Chiara Giovando

Disjecta connects to Kenton with music as the medium

For her last show at Disjecta, curator Chiara Giovando reaches out to the musicians of the Kenton neighborhood

By Grace Kook-Anderson

For the past several months, Chiara Giovando has used her curator-in-residence position at Disjecta to bring Portland, national, and international artists together. In her final exhibition, however, Giovando concludes her residency by focusing on her North Portland neighborhood, Kenton, originally a company town founded by Swift Meat Packing company, before it was absorbed by the City of Portland in 1915.

At Disjecta, Giovando has created an overarching theme of sound and the ephemeral qualities in art that push toward materiality. In her first exhibition, Book of Scores, Giovando invited artists to explore the idea of a score or the act of scoring—both as musical form and action—interpreting process as symbol. Contact Expo by DLS Solutions (Downtown Light and Sound Solution) explored how environment becomes sculpture, shifting form and perception. In her most recent exhibition A Mortal Song, two artists at different points in their career were brought together to explore music as an inherently challenging medium and subject. They dealt with the more emotional connections bound in music.


“The Music That Makes Us” at Disjecta/Photo by Worksighted

Continuing with the broad theme of sound, Giovando has collaborated with the Social Practice MFA Program at Portland State University—Emma Colburn, Roz Crews, Amanda Leigh Evans, Emily Fitzgerald, Harrell Fletcher, Lauren Moran, Anke Schuettler, Renee Sills, and Kimberly Sutherland. Together, they partnered with community members who maintain a musical practice. The Music That Makes Us aims to establish a music hub in the neighborhood at Disjecta—a site some local residents are still not familiar with.


ArtsWatch just received a review copy of We Women by Edith Södergran, just published by Tavern Books. I didn’t recognize the name of the poet, so I read the introductions by the translator Samuel Charters (this edition builds on a previous one he had assembled and translated). Södergran was born in a village north of St. Petersburg in 1892, part of a small Finn and Swedish community. Her father was an engineer, and she studied at a prominent German school. Her father died of tuberculosis when she was 15, and then she contracted the disease and spent several years in various sanitariums. World War I and the the Bolshevik revolution landed on her little life after the disease abated a bit.

All along she was writing poems, mostly in Swedish, modern free-verse poems, influenced by the Symbolists, poems often savagely criticized by the Swedish poetry “people.” She kept at it. She and her mother tumbled into abject poverty. She kept writing. Her tuberculosis returned. She wrote on. Then in 1923 at the age of 31 she died, from her disease aggravated by malnourishment. Before her death, she rounded up her loose poems and notebooks and burned them. So we are left with the four little volumes she published during her lifetime, a small book of aphorisms, and a notebook of her earliest work, which somehow survived. Charters treats them lovingly.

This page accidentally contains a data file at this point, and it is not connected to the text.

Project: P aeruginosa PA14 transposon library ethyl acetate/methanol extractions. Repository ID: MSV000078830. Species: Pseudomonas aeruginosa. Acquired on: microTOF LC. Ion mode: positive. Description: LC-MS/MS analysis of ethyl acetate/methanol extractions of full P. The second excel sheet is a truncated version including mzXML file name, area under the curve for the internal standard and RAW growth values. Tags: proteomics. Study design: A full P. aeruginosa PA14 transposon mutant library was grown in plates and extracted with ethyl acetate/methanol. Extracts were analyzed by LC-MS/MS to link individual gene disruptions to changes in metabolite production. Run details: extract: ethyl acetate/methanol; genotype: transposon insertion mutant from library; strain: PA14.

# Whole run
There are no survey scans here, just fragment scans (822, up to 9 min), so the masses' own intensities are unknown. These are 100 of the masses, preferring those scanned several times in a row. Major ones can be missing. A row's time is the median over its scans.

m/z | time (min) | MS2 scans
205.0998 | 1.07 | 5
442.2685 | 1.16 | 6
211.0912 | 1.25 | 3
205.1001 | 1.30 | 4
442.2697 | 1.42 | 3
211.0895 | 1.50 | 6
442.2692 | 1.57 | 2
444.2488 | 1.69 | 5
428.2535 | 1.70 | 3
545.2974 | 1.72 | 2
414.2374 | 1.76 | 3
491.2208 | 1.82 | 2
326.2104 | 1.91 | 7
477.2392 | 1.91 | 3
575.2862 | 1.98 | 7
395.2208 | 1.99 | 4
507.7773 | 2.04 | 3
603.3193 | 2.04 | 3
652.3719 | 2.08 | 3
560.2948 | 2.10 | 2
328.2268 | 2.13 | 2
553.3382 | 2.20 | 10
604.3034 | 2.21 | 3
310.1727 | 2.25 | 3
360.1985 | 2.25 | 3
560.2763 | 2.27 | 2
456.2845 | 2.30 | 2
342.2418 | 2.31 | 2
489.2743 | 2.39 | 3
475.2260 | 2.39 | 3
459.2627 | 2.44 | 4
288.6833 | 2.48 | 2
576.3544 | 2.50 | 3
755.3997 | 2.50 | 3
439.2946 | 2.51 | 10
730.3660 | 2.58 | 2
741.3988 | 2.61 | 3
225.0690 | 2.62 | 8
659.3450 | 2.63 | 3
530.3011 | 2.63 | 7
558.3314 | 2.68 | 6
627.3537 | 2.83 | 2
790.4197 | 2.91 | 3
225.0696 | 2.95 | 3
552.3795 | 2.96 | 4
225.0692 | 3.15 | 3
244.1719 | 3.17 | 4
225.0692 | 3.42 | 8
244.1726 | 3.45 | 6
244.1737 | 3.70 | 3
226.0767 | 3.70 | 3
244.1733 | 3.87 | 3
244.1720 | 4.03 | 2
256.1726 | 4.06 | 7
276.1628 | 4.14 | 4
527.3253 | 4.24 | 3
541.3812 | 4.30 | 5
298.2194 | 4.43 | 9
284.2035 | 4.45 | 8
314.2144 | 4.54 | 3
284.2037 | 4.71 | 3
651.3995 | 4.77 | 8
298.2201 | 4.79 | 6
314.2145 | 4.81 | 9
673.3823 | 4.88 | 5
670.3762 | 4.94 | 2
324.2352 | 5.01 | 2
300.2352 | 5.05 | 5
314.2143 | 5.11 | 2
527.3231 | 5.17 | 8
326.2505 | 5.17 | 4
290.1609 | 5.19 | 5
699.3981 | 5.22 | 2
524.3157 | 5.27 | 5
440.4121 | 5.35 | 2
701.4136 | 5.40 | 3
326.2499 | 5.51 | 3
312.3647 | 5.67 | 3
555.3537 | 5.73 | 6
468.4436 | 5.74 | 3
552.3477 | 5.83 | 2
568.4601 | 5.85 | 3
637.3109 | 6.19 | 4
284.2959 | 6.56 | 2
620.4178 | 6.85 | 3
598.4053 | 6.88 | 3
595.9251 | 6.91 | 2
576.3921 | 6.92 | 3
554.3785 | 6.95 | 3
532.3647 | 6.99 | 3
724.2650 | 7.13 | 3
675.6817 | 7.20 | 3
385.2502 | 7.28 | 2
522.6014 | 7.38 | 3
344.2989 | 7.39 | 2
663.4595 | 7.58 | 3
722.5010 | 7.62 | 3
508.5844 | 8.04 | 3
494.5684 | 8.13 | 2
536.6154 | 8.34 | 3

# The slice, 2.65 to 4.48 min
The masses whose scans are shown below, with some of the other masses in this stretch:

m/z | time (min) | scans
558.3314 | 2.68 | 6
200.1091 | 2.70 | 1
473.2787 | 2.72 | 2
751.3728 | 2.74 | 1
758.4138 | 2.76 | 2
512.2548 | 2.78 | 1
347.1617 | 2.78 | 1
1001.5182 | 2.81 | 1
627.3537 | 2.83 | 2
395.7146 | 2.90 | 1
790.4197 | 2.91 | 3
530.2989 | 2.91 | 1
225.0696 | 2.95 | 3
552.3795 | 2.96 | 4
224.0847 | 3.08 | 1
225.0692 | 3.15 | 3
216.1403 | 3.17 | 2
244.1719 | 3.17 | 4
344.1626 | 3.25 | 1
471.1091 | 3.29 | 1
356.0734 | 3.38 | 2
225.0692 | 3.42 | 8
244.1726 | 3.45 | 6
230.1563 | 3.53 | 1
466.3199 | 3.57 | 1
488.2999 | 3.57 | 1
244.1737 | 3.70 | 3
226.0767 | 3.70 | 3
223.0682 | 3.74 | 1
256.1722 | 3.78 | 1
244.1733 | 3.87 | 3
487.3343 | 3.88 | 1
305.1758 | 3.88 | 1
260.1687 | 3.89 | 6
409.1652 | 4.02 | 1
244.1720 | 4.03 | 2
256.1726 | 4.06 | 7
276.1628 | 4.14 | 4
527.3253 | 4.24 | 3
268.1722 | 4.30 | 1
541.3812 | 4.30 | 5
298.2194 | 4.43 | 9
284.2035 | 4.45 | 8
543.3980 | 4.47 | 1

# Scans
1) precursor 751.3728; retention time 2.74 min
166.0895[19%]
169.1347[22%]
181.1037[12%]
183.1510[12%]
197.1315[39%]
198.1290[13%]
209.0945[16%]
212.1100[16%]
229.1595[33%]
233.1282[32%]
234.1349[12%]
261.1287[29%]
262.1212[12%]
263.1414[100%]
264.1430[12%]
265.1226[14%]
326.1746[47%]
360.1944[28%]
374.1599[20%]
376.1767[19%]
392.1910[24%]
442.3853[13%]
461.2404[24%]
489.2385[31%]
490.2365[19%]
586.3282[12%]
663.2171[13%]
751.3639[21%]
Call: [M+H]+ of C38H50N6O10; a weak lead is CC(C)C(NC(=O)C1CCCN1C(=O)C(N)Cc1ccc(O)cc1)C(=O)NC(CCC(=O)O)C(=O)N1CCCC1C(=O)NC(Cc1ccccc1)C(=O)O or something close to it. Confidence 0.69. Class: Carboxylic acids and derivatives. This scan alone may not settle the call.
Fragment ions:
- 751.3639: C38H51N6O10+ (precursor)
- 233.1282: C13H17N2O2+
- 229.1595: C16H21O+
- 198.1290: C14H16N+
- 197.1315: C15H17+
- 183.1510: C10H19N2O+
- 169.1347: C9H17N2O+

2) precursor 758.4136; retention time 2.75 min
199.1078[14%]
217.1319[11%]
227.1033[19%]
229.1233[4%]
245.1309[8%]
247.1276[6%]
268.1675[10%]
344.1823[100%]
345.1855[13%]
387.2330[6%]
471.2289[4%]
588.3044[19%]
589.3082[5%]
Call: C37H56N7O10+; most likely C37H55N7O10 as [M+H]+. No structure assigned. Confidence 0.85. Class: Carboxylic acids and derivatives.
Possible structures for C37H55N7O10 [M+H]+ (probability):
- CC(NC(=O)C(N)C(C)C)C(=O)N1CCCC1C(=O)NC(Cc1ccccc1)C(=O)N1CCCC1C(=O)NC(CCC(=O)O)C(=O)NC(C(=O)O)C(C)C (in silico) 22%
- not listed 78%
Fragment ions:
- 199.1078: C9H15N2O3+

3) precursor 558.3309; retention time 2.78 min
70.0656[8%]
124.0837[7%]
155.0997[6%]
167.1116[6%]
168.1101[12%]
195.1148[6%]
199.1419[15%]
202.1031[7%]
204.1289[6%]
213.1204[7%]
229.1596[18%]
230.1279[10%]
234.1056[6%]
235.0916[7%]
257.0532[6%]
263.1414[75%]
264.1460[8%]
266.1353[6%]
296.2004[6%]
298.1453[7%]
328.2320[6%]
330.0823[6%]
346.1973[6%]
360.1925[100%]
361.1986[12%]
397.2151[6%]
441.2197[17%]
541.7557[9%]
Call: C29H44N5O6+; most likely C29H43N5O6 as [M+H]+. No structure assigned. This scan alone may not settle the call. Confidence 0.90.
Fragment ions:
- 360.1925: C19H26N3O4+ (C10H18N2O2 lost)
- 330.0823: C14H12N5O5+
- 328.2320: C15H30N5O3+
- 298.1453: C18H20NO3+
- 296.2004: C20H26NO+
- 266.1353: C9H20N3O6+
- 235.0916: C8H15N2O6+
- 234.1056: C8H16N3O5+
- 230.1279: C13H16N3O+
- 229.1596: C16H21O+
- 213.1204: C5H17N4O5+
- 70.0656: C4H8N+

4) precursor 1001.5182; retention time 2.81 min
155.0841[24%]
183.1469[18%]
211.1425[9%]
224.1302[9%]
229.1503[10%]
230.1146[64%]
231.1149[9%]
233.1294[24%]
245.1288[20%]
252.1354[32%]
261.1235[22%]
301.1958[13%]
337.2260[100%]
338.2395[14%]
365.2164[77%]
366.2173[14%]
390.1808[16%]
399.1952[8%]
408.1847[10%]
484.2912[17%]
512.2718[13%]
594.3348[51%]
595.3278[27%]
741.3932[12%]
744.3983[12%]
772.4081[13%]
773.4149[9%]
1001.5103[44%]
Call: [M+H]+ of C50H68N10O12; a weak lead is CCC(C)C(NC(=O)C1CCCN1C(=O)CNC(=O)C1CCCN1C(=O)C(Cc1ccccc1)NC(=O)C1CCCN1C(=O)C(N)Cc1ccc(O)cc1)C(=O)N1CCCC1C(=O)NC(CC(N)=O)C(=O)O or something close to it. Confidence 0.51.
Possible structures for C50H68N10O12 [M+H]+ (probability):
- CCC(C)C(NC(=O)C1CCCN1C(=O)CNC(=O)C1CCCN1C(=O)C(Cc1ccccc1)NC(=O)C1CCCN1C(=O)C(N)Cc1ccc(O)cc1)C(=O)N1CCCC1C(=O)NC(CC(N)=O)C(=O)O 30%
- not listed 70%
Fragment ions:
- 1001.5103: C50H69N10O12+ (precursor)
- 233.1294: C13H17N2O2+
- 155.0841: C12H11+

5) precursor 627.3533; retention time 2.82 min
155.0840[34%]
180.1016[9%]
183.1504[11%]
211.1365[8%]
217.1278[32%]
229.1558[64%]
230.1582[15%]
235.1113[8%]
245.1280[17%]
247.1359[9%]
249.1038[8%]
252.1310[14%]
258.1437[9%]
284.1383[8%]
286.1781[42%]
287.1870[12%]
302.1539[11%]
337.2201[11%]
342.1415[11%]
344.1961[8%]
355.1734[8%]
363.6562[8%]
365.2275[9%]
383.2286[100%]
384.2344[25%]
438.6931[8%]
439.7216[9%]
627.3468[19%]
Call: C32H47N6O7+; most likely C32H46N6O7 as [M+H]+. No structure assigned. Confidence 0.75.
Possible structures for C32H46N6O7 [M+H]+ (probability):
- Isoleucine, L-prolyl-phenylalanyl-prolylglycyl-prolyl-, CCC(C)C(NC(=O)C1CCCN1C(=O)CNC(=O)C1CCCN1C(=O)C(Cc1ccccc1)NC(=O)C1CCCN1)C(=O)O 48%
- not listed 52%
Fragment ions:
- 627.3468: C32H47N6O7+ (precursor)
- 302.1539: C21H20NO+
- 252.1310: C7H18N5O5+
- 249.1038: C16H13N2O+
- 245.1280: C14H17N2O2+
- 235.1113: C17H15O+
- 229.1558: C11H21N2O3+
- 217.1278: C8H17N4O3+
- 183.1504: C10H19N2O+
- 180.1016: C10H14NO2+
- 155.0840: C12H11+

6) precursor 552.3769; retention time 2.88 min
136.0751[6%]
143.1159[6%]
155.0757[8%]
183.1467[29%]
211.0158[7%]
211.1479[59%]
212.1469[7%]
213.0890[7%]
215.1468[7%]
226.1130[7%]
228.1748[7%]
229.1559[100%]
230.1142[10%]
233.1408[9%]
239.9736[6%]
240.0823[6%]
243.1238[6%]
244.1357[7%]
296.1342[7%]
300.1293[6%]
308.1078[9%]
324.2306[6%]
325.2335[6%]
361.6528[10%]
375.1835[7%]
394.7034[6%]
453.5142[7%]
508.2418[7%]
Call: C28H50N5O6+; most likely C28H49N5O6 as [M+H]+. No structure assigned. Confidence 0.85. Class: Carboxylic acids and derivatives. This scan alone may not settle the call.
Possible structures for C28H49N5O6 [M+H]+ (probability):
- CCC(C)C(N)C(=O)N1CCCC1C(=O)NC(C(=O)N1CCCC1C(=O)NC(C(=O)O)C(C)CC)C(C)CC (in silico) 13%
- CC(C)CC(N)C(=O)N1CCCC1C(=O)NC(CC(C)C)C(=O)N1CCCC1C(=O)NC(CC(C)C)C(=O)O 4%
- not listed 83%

What are the poems like? Short, even fragmentary. Symbolist, I suppose. Beautiful and heart-breaking. Keen about male and female natures, roles, expectations. Here’s a short one, “Discovered”:

“Your love clouds my stars,
the moon rises in my life.
My hand isn’t at home in yours.
Your hand is desire—
my hand is longing.”

Once I had read about her life, I read them obsessively. You might, too.

Cynthia Lahti, THREE WOMEN (detail), 2011, Paper on clay base

Cynthia Lahti, THREE WOMEN (detail), 2011, Paper on clay base

Disjecta Contemporary Art Center has announced the selection of Chiara Giovando as its fifth Curator-in-Residence for the 2015/2016 exhibition season. She is an LA artist and curator, who studied at the San Francisco Art Institute and then at the California Institute of the Arts, focusing on projects built around sound art.

“Sound is ephemeral, temporal, and pervasive; it has physicality yet it is intangible. It can sooth or irritate our organs, shatter glass, and map the depths of the ocean floor. Sound surrounds us, inspires us, and while it often brings us together, it may also confuse and disorient us,” says Giovando in the press release. “Disjecta’s 2015-16 program will explore an expanded definition of sound, looking at historical experiments in musical notation, new sound art practices, and ways that sound functions in architecture and installation.”

Some of these experiments will be conducted by local sound artists, and some by international ones. “Chiara has a wealth of experience working with artists from abroad and we’re excited to see her expand the boundaries of the program,” said Bryan Suereth, Disjecta’s Executive Director. “But she’s also intrigued by the work of Portland-based artists and that results in a highly cross-pollinated vision for her exhibitions.”

Cynthia Lahti is this year’s Bonnie Bronson Fellowship Award winner, and the public reception for her will be 6-7:30 pm Thursday, April 15, in the Reed College Performing Arts Building, 3rd Floor Atrium. Lahti is a sculptor whose accolades include the Hallie Ford Fellowship (2013) and Oregon Arts Commission Artist Fellowship (2006). She shows regularly at PDX Contemporary Art.

Past Bronson Fellowship recipients include: Christine Bourdette, Judy Cooke, Ronna Neuenschwander, Fernanda D’Agostino, Carolyn King, Lucinda Parker, Judy Hill, Adriene Cruz, Helen Lessick, Ann Hughes, Malia Jensen, Christopher Rauschenberg, Kristy Edmunds, Paul Sutinen, Bill Will, Laura Ross-Paul, MK Guth, Marie Watt, David Eckard, Nan Curtis, Pat Boas, Wynne Greenwood and Vanessa Renwick.